This is the story we want to hear. Most of us share a common political worldview that tells us—
- Current leadership: bad
- Voting: good
- Voting out current leadership: very good
And it’s easy and gratifying to apply this lens to my mom’s story.
The reality is: she voted this year because she could.
My sister’s string of text messages continued:
but she said since everyone’s getting a mail in ballot she did it , she just never wanted to go into the polls , and i told her she could get every ballot mailed to her if she wanted
Imagine for a moment: what would it be like for you to walk into a new place to take part in a complicated process you’ve never encountered before in a language you neither speak nor read?
If there’s a line at the polling place, you know to stand in line and copy the actions of the person before you, until you’re told you can’t follow them anymore. Voting instructions are printed in English or left unspoken. In the vast majority of jurisdictions across the United States, ballots are available only in English. *
But even if ballots were printed in my mom’s language, would there be a kind poll worker who would patiently talk her through the process? But more importantly, would my proud, independent mom be willing to let somebody help her? Would you?
This year, for the first time, the prohibitive hurdle of going to a polling place was removed for my mom. She received her absentee ballot at home, unprompted, without having to submit an application for it. Because she filled it out at home, she could do so slowly and carefully, looking up words and asking for assistance as needed.
There wasn’t some grand victory in my mom’s decision to vote this year. It wasn’t an emotional triumph of democracy in the life of a woman who grew up under martial law.
She voted because she received a ballot in the mail, and she filled it out.
The narratives we impose on the circumstances we observe reflect our biases. The story told in the mock headline above isn’t a story about my mom. It’s a story about us. It’s our story, a story we crafted and told ourselves. We want these to be her reasons for voting because they reinforce and align with our worldview.
Sometimes, our focus on the story we expect to find causes us to miss the story that actually exists. Sometimes, the story we want to hear isn’t the story we need to hear, or that we were meant to hear. Sometimes, the real story is way less complicated than our extrapolations.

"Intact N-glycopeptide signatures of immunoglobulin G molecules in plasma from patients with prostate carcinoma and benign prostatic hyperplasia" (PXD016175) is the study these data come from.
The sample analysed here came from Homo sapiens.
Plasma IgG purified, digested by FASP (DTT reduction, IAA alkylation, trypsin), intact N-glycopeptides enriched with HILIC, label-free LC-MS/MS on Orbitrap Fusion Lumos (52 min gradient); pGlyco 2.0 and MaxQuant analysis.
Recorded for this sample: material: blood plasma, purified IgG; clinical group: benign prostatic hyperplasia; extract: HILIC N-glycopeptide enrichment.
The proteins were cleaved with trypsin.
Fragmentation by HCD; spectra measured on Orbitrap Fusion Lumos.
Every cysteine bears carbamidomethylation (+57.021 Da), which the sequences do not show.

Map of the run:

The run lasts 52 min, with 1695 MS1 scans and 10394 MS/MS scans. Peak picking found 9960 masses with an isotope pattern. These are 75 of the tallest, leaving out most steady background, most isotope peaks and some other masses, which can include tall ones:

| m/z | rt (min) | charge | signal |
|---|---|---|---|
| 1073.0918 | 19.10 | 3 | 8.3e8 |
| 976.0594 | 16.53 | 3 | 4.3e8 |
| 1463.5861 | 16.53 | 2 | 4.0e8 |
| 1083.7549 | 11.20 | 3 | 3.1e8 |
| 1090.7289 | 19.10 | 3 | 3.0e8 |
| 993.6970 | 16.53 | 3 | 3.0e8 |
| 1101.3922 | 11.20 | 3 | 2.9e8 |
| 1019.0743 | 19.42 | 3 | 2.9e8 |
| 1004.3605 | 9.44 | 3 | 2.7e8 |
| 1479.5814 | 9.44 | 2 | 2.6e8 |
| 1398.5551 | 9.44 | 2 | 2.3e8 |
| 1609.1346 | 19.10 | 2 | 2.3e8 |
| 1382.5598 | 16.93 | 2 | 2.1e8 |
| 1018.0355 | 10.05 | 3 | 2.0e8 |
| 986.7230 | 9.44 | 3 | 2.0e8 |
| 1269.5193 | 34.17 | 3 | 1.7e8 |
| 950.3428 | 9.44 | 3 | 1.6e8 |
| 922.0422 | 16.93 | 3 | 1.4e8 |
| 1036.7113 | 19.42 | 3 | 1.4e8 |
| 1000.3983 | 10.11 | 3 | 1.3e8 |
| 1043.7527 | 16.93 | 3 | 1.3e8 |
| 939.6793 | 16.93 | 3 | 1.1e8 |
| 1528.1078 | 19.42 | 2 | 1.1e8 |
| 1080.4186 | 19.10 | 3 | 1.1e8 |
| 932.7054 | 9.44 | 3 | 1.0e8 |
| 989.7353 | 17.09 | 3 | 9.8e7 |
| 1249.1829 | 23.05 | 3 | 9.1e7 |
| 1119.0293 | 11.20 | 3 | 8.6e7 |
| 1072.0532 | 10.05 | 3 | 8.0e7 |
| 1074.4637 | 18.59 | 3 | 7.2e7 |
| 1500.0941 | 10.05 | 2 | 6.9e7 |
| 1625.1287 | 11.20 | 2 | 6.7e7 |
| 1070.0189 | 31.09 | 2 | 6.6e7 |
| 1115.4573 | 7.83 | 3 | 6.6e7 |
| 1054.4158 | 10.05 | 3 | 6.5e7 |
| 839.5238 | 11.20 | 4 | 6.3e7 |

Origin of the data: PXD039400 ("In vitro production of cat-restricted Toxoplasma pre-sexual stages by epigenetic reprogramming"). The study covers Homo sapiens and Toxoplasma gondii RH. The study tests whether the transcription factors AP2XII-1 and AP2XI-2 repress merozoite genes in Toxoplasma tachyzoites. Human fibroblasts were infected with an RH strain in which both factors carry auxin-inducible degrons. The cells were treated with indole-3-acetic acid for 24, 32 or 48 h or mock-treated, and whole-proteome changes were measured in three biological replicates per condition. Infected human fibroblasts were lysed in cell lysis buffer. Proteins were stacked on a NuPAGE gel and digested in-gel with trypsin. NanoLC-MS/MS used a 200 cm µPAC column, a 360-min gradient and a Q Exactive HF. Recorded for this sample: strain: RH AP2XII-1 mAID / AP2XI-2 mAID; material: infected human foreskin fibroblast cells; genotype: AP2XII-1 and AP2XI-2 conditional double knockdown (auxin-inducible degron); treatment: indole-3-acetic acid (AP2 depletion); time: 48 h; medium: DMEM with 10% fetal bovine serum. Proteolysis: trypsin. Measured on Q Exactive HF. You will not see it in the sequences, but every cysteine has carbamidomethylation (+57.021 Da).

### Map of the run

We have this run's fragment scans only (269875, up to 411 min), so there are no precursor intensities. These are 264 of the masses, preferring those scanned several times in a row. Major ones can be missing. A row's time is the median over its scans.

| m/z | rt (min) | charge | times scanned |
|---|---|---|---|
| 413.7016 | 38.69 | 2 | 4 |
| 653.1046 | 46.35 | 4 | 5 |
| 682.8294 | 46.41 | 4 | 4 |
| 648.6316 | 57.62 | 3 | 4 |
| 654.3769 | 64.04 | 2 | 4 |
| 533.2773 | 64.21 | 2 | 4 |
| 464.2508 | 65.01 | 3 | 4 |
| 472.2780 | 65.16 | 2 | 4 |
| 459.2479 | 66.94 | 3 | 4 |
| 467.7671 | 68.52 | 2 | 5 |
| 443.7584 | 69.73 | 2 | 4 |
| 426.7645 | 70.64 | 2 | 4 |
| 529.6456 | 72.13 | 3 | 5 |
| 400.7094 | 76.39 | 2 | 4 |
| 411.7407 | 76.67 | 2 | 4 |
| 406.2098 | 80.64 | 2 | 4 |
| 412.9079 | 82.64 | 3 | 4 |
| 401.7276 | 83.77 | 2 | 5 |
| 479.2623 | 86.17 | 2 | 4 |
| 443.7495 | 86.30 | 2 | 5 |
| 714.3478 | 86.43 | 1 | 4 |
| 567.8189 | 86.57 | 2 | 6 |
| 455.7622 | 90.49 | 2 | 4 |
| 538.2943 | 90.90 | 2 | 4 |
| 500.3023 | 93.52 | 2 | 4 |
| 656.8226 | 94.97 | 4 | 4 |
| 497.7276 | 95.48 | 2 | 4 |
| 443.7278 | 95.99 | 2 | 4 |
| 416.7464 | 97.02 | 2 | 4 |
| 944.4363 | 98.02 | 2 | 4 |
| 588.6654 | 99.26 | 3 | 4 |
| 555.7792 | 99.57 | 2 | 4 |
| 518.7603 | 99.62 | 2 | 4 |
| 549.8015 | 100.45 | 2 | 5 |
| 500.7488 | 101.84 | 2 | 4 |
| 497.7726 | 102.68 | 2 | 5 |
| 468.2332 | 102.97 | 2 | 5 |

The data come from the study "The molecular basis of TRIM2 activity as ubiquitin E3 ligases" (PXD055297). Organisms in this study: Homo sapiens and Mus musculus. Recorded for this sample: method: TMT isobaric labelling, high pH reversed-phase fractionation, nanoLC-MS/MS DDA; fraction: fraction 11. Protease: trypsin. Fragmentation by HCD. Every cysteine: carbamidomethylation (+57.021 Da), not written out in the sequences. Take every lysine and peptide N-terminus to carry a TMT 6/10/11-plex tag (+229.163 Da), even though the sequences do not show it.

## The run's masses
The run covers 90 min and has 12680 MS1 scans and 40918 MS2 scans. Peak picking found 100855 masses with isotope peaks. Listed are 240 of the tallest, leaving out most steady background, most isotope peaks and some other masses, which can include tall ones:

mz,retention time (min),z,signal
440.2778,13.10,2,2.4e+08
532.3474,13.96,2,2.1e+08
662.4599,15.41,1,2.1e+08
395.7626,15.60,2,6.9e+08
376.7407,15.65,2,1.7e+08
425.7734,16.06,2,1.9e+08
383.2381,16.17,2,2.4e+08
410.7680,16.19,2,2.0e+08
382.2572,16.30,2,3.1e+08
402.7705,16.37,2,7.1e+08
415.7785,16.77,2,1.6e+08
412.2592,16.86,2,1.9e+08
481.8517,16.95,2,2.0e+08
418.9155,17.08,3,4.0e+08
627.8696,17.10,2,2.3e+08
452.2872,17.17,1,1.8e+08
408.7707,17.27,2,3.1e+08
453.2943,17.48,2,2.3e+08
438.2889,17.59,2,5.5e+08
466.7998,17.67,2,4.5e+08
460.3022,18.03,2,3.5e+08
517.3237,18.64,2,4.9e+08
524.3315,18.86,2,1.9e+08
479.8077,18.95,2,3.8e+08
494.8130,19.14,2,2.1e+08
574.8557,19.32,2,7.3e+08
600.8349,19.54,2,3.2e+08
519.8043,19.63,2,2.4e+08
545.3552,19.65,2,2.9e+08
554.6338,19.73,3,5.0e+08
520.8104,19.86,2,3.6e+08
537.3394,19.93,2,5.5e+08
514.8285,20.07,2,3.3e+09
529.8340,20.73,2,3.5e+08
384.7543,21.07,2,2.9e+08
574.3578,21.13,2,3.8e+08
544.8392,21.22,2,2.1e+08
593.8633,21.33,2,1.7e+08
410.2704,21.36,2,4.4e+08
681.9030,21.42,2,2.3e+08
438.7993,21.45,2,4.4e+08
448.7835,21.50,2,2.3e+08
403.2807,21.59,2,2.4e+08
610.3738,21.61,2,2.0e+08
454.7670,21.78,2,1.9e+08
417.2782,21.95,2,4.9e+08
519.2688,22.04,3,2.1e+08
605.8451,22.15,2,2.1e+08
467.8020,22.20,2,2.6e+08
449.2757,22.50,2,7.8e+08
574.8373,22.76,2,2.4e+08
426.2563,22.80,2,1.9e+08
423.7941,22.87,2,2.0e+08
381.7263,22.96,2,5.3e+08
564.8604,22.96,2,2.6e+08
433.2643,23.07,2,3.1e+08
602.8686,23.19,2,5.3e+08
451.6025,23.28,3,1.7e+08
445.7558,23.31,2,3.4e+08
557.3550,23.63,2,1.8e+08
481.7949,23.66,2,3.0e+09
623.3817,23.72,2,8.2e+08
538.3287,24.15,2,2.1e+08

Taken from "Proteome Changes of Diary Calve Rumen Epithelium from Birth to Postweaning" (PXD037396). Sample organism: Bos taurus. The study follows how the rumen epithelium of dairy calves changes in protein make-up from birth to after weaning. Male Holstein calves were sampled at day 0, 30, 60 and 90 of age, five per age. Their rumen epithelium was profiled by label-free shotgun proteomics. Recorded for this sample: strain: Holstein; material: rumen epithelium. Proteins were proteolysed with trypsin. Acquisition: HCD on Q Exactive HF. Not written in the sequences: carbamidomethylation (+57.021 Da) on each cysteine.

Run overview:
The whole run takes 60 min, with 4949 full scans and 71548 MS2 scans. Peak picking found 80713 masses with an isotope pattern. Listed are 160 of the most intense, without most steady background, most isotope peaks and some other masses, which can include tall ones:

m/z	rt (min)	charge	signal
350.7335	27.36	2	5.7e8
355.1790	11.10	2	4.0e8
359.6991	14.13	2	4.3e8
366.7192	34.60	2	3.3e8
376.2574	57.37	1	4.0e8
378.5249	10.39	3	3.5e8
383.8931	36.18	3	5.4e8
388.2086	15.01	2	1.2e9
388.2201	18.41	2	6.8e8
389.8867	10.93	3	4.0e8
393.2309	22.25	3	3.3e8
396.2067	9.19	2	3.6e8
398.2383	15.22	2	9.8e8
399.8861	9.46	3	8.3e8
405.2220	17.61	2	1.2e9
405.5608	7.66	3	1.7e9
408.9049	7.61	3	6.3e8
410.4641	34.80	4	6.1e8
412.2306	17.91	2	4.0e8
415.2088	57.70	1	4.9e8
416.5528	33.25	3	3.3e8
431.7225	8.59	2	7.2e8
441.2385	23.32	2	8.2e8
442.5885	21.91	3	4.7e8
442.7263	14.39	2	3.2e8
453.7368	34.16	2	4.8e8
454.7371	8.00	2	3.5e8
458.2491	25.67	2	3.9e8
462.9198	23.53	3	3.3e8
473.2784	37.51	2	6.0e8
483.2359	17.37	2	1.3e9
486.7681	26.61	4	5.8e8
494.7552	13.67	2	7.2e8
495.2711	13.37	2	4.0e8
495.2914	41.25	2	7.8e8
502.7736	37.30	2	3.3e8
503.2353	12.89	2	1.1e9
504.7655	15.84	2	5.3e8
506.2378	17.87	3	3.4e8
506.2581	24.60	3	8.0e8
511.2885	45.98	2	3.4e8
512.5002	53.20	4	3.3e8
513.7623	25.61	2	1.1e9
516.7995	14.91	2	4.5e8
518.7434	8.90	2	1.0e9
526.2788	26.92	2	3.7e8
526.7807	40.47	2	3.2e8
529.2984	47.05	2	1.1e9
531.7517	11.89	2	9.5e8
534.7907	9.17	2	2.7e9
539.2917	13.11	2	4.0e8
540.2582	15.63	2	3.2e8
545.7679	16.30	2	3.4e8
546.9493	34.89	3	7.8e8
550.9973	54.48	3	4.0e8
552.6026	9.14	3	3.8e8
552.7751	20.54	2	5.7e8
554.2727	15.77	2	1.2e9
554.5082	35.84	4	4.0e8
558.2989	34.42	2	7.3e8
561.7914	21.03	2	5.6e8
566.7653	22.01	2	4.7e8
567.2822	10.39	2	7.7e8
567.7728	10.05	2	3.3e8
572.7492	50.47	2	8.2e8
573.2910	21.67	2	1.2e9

Most of the the time, we won’t realize we are imposing our own narratives onto the stories of others. Our biases color our perceptions; they also prevent us from seeing ourselves.
And so, UUCC, I invite you to join me in asking ourselves:
What lessons and stories might we have missed or misunderstood because of our limited, filtered perspectives?
How can we learn to hear the stories of others, rather than our own?
What kind of world can we build together if we learn to truly receive each others’ stories?
* In 1975, Congress enacted a set of Language Minority Provisions as part of the Voting Rights Act. A bilingual ballot is deemed necessary when a jurisdiction has: 1) a single-language group that is over 10,000 residents or is more than 5% of the voting-age population and 2) an illiteracy rate that is higher than the national average.
Today, these provisions cover only 263 jurisdictions across the country—263 out of over 10,000 election jurisdictions! These jurisdictions represent around 3.3% of the counties and towns counted by the Census Bureau.
In Maryland, Montgomery and Prince George’s Counties offer Spanish language ballots. Twenty-seven counties in the United States are required to offer Asian language ballots. Eighteen counties offer ballots in my mother’s language, but she’s never lived in those places.
We’re familiar with the common tactics of systematic voter suppression: gerrymandering, felony disenfranchisement, purging the rolls, polling place closures, exact match requirements, voter ID laws, rejecting absentee ballots over trivial discrepancies in how signatures appear, and so forth.
I would add to this list the lack of will and awareness to expand language access at the polls. These days, 1 in 5 Americans over the age of 5 speak a language other than English at home, and that number is sure to increase after this year’s Census (if Census results accurately reflect our communities). I suspect a significant portion of that demographic encounters language barriers in their day-to-day, rendering difficult things like dentist appointments, parent-teacher conferences, and essential democratic practices like voting.